The Failure Of American Dream In The Great Gatsby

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As one of the most celebrated novels of the 20th century Scott Fitzgerald’s The Great Gatsby has attracted critical attention for candidly portraying “about America, American character and the American Dream” (Miller 252). Few critics have comprehensively examined the American Dream that permeates the text. The novel reflects some of the images of horror of modern life in America. The reader can gauge the deeper psychology discovering the universal malaise of ‘sickness’ and common darkness in the individual gloom personified for the generation of twenties. It suggests much about the sterility, aridity, vacuity of modern life. It depicts how sexual relationships have been diminished, devitalized, debased and life at its vital centre has dwindled into meaninglessness and banality.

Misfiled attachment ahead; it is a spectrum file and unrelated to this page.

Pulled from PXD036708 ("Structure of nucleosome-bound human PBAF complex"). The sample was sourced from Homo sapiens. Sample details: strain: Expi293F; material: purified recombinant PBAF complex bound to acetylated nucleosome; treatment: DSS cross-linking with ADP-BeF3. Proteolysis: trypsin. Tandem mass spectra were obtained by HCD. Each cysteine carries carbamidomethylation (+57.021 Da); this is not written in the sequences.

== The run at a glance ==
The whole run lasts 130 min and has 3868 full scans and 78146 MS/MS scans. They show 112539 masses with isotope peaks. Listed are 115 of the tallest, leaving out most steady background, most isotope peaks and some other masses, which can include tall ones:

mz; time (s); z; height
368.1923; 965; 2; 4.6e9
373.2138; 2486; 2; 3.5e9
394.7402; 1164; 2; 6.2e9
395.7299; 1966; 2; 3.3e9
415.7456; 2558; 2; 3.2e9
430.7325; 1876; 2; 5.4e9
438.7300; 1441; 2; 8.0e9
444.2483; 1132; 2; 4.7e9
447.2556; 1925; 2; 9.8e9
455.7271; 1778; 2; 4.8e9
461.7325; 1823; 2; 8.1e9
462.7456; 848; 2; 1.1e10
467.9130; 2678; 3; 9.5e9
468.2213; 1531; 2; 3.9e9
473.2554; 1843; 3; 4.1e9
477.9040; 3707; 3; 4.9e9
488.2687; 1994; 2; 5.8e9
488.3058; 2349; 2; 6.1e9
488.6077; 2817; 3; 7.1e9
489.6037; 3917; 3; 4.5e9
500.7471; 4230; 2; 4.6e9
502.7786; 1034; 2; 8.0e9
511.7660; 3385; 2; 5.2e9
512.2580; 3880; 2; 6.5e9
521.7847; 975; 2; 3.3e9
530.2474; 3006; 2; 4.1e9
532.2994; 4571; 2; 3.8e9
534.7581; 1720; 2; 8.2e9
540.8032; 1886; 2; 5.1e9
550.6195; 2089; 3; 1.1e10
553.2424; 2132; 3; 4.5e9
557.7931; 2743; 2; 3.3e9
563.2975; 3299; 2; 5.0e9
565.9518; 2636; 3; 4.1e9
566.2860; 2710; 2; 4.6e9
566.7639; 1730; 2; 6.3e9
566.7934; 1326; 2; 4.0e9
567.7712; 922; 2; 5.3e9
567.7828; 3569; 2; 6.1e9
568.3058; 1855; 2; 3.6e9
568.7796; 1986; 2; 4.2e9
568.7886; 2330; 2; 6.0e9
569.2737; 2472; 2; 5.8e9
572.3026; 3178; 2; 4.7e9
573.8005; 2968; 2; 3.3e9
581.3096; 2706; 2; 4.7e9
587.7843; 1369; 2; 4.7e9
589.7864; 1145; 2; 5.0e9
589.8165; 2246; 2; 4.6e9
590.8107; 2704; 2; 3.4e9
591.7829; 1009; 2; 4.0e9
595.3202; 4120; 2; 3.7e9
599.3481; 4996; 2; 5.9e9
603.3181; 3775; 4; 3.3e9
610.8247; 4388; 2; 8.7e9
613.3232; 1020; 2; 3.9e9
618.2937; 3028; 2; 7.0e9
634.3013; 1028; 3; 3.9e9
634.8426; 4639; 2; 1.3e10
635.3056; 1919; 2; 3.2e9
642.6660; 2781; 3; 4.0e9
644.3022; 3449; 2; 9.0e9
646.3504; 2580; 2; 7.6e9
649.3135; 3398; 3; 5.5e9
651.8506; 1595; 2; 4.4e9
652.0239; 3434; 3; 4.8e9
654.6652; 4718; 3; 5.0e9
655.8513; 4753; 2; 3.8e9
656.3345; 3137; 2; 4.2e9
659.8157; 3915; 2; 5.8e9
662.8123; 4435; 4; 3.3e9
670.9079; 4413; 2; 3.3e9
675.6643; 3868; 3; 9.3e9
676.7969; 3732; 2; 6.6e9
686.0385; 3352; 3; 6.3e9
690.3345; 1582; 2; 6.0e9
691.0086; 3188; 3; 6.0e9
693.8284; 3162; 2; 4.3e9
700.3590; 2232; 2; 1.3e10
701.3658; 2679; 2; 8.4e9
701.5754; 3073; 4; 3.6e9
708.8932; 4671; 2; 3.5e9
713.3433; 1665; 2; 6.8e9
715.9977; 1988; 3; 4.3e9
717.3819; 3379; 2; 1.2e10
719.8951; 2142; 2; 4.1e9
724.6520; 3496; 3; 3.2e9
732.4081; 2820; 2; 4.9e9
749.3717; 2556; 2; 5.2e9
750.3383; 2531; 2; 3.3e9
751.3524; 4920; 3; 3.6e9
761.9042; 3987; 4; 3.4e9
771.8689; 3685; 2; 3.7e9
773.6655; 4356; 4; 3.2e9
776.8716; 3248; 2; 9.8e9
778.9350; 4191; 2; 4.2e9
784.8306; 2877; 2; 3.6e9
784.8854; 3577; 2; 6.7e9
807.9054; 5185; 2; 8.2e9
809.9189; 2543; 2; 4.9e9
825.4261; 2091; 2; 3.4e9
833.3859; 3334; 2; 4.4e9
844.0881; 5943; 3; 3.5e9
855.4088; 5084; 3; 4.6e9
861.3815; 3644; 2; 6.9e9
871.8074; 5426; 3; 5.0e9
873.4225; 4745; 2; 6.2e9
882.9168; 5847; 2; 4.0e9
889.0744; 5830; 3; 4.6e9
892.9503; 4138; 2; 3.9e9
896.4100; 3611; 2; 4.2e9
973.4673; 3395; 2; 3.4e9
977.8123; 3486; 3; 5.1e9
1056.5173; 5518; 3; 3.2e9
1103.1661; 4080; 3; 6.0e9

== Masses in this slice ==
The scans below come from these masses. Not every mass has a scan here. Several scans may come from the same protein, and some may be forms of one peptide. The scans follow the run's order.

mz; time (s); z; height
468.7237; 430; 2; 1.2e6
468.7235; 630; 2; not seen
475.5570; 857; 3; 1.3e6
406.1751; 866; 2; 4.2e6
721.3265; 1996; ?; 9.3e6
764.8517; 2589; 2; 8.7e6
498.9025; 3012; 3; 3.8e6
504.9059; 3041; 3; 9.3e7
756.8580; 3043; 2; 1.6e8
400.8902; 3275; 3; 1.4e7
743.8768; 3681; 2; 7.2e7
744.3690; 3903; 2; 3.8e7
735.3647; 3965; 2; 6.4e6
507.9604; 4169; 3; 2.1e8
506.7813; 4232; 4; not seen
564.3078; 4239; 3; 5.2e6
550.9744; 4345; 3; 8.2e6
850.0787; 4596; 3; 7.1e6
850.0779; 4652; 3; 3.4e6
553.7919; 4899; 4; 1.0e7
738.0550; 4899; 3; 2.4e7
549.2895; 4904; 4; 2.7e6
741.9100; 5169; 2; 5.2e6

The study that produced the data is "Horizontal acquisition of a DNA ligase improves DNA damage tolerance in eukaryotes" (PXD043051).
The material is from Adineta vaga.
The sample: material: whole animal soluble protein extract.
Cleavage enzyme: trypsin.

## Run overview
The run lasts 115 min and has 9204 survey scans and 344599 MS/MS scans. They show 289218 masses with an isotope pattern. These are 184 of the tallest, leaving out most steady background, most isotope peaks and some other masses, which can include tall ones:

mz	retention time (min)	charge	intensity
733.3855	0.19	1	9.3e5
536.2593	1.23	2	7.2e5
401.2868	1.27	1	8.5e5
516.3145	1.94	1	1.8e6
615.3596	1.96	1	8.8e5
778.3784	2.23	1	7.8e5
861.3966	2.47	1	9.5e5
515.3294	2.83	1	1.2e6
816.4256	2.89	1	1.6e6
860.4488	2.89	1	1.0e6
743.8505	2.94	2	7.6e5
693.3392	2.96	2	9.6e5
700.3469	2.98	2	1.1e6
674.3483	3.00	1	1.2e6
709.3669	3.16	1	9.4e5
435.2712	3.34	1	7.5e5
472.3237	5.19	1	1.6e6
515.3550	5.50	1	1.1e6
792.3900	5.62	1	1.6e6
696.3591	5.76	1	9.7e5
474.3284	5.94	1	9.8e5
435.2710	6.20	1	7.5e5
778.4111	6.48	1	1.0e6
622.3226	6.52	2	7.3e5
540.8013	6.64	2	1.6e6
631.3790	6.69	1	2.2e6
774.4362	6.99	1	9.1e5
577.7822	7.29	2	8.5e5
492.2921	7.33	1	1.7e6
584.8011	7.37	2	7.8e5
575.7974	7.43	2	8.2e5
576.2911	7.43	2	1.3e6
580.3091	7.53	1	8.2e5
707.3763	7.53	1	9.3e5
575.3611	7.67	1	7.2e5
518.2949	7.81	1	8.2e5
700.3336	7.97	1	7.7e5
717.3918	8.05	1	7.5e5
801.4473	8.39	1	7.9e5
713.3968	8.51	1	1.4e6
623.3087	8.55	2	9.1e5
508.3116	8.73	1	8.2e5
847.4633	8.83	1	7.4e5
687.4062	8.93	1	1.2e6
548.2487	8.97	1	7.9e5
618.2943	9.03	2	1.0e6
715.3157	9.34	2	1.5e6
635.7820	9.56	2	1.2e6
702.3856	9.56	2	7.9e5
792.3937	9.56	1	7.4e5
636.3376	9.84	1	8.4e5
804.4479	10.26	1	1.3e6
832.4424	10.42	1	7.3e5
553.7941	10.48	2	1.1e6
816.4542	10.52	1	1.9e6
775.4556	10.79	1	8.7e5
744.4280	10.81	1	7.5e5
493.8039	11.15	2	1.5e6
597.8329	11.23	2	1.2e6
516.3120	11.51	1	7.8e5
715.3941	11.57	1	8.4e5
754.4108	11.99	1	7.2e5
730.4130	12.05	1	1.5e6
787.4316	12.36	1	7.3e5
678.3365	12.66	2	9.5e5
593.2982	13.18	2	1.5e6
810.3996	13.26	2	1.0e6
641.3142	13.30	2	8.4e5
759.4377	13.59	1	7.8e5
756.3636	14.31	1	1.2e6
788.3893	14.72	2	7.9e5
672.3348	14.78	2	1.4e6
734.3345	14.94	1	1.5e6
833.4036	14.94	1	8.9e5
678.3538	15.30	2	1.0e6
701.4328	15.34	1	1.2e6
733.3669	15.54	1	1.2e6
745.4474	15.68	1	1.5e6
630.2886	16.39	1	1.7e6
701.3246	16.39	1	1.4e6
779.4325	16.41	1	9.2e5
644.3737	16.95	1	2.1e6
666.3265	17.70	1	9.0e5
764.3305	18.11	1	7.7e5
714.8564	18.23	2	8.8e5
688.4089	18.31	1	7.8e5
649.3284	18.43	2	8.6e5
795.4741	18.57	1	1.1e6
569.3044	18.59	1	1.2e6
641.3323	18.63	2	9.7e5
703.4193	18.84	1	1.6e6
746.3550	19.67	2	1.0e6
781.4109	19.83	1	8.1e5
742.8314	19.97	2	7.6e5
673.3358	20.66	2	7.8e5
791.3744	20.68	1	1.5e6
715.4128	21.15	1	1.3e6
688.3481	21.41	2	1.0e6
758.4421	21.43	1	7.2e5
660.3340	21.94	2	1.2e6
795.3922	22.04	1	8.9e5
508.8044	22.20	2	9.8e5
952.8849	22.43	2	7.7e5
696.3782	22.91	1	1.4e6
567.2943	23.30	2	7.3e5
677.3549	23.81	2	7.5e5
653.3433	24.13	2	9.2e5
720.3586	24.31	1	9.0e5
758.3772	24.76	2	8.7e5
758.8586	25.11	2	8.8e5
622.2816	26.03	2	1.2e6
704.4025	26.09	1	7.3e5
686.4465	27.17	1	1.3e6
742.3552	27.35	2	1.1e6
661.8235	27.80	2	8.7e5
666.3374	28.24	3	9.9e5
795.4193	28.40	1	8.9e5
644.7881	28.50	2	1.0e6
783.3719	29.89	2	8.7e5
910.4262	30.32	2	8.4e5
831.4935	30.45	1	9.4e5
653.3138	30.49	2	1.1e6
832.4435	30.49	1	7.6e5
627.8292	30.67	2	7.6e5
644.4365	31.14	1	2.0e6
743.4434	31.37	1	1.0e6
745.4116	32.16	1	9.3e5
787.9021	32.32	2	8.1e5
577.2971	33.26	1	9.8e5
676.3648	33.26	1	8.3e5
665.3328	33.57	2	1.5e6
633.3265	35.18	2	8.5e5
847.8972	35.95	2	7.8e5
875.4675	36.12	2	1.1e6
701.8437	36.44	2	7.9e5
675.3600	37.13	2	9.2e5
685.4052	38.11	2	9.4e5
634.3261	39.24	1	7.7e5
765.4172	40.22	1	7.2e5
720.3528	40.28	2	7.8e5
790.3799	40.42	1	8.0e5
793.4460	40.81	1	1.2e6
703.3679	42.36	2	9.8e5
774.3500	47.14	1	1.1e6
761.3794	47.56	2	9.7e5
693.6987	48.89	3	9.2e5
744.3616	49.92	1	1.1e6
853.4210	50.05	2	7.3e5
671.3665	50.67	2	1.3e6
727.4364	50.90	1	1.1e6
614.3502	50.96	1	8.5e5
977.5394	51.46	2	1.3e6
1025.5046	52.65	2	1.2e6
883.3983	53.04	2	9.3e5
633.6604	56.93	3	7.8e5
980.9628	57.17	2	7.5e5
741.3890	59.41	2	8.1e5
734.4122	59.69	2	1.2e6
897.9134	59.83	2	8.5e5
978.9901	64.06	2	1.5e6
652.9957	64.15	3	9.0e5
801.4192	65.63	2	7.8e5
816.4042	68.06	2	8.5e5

The Great Gatsby must be interpreted as a meditation about the failure of American Dream. John Peale Bishop recognized Gatsby as “The emersonian man brought to completion and eventually to failure (115) Lionel Trilling, an influential critic on the literature of the twenties, insisted that “Gatsby, divided between power and dream, comes inevitably to stand for America itself” (251). Edwin Fussell in his essay “Fitzgerald’s Brave New World” interprets the novel based on the “connection between Gatsby’s individual tragedy and the tragedy of American civilization” (48). Gatsby pursues a dream which not only destroys his fantasies but a glamorous world he recreated by amassing wealth through boot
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